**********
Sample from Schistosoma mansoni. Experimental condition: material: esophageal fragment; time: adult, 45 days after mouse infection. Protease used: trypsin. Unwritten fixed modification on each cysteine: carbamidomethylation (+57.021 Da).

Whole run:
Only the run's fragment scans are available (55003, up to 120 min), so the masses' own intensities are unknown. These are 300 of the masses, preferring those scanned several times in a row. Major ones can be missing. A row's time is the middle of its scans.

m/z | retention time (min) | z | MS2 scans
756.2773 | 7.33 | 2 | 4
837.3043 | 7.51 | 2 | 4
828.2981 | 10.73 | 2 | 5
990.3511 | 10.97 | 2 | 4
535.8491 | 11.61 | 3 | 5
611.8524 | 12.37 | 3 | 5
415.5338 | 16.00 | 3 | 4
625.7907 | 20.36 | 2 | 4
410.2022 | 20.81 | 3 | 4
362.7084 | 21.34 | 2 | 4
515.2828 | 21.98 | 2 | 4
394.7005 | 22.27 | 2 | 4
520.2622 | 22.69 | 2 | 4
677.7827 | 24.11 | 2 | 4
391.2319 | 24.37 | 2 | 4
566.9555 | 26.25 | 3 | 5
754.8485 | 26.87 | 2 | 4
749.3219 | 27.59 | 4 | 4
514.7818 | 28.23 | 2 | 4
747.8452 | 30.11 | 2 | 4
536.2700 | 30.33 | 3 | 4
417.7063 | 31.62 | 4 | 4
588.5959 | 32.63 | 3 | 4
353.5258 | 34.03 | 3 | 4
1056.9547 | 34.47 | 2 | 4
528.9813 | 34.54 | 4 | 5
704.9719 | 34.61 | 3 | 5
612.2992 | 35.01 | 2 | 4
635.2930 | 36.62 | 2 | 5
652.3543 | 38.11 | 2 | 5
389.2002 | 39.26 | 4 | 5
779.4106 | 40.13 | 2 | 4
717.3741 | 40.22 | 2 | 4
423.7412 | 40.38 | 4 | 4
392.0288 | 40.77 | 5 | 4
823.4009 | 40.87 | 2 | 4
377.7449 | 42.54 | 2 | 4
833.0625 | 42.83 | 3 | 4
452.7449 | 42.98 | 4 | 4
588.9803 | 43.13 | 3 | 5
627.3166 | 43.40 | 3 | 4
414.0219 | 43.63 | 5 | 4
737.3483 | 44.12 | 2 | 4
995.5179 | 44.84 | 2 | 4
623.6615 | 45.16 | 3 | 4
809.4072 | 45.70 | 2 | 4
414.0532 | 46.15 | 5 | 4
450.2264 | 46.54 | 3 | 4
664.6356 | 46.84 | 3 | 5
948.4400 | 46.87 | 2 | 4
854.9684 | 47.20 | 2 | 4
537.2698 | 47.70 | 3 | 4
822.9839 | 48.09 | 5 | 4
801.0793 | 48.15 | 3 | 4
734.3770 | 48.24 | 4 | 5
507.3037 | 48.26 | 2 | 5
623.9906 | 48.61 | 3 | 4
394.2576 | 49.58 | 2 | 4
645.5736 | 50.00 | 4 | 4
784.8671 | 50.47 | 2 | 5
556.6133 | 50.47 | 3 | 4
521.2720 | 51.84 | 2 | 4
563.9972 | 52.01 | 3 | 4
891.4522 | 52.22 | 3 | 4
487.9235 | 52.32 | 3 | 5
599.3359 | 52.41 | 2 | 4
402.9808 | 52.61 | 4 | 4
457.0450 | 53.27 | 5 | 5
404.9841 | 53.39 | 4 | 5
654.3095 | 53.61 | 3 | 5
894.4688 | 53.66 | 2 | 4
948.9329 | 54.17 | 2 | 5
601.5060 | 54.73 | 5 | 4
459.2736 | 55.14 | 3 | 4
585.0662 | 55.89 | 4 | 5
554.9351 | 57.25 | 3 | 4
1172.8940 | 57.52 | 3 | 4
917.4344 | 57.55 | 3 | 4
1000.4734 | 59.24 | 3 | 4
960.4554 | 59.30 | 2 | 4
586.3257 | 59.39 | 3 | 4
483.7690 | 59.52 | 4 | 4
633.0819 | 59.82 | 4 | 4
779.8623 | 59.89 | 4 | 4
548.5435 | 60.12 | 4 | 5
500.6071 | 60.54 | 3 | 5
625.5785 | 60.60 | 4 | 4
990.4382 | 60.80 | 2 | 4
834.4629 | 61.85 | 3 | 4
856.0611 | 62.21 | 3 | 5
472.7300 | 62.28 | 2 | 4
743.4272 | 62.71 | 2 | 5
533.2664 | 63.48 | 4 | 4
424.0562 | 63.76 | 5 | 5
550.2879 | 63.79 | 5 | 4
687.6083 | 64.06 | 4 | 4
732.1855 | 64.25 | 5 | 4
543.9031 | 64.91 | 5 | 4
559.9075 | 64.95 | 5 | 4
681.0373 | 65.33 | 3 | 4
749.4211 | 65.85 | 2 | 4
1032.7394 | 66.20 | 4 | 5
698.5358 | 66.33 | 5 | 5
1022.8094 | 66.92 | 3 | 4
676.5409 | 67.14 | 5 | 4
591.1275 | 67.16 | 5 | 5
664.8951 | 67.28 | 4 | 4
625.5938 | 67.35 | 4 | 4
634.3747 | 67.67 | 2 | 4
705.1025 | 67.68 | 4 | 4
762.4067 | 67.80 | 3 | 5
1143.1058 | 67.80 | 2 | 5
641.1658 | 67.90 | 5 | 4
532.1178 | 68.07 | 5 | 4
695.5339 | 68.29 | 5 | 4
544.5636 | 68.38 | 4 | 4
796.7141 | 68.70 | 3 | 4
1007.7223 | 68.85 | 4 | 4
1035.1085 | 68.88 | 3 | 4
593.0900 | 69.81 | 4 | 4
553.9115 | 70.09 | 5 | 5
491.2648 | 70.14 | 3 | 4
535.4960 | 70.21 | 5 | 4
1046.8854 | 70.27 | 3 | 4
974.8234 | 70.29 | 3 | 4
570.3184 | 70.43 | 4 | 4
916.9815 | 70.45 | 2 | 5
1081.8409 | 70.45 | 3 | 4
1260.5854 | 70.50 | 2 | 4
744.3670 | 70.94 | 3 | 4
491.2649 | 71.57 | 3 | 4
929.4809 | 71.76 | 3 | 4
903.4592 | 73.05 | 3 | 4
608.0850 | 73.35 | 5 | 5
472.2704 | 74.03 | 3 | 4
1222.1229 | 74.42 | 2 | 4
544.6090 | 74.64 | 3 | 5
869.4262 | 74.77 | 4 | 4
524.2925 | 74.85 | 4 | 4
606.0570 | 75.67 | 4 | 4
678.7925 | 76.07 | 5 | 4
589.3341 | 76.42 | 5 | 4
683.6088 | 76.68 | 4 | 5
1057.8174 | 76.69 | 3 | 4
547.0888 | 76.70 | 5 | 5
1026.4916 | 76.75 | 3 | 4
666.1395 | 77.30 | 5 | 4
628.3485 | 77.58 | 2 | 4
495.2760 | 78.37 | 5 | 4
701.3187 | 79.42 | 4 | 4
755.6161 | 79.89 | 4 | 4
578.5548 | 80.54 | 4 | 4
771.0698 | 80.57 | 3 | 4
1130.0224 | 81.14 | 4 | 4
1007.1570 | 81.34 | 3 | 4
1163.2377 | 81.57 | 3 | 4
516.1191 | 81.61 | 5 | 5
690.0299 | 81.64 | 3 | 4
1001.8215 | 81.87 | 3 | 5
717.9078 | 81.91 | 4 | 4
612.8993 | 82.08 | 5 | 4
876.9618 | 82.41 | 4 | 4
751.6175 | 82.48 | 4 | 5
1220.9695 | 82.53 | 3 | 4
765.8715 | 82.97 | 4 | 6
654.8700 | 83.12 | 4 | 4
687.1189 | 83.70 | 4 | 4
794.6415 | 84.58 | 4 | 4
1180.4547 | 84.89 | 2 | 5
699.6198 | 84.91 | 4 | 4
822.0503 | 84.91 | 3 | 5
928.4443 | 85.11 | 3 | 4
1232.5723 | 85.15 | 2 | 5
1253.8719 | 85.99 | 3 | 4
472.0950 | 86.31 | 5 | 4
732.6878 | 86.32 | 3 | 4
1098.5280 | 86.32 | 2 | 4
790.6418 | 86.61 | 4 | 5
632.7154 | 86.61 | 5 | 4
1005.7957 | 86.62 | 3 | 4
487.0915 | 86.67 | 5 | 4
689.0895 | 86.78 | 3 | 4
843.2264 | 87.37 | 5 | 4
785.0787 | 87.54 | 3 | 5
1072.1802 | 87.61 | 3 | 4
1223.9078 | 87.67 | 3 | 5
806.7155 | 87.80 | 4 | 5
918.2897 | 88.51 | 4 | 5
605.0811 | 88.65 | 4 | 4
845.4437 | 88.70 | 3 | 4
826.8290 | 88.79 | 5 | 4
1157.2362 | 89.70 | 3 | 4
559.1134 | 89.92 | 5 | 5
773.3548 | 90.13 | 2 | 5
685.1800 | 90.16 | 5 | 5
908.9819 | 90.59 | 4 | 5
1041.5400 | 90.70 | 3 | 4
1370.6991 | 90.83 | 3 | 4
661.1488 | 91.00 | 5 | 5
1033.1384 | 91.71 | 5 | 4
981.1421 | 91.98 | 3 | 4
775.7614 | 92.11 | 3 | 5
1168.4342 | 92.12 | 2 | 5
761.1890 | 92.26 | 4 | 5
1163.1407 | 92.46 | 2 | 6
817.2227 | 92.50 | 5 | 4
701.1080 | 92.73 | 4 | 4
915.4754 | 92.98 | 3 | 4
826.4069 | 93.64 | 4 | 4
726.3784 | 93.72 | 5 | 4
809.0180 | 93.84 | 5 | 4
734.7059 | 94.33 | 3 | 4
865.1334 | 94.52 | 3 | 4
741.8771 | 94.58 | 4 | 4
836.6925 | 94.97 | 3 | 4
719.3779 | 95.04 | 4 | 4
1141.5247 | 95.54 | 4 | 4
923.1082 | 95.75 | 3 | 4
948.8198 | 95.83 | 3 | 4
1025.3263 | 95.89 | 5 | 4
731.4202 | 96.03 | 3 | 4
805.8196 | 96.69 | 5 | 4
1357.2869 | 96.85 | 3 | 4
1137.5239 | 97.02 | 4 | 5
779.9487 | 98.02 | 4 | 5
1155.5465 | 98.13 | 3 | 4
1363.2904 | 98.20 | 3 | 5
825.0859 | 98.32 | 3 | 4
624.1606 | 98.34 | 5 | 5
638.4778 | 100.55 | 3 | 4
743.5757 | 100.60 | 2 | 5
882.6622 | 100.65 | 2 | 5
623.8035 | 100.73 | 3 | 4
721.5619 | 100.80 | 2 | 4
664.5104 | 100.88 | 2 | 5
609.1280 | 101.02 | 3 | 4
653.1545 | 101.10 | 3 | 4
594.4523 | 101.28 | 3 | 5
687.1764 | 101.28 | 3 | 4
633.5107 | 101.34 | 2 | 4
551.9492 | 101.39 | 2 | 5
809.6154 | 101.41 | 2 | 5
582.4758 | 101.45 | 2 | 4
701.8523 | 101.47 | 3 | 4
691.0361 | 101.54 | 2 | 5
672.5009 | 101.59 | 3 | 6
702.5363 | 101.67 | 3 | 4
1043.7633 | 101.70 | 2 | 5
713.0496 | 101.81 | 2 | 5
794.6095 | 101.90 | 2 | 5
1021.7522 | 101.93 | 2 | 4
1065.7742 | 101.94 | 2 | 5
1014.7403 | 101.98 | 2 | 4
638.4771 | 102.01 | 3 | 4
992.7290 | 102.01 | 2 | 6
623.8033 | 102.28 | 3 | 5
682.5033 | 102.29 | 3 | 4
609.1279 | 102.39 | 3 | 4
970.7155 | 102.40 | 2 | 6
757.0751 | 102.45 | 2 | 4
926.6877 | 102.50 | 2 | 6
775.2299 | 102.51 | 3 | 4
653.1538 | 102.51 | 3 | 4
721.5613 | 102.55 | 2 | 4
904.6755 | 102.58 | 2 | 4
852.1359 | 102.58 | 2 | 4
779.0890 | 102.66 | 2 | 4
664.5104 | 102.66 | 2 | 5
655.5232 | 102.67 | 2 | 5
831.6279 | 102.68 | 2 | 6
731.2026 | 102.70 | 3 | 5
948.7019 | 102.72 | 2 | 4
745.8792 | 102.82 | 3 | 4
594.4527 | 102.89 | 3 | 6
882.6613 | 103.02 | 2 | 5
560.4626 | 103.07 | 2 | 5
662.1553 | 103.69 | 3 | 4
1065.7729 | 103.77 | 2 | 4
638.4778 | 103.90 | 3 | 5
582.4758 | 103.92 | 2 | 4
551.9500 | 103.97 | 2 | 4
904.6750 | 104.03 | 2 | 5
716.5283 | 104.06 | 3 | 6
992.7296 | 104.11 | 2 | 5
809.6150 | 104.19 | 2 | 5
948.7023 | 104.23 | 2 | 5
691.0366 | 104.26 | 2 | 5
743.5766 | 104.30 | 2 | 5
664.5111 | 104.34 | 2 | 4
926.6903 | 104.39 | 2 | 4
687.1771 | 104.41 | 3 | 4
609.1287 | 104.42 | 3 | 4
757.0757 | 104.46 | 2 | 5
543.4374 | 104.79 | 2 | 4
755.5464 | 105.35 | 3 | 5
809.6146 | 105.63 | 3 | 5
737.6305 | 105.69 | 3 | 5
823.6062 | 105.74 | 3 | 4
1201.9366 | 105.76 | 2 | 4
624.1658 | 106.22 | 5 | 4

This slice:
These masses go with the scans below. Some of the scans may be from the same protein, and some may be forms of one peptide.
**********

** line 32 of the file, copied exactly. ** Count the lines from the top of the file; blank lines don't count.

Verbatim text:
612.2992 | 35.01 | 2 | 4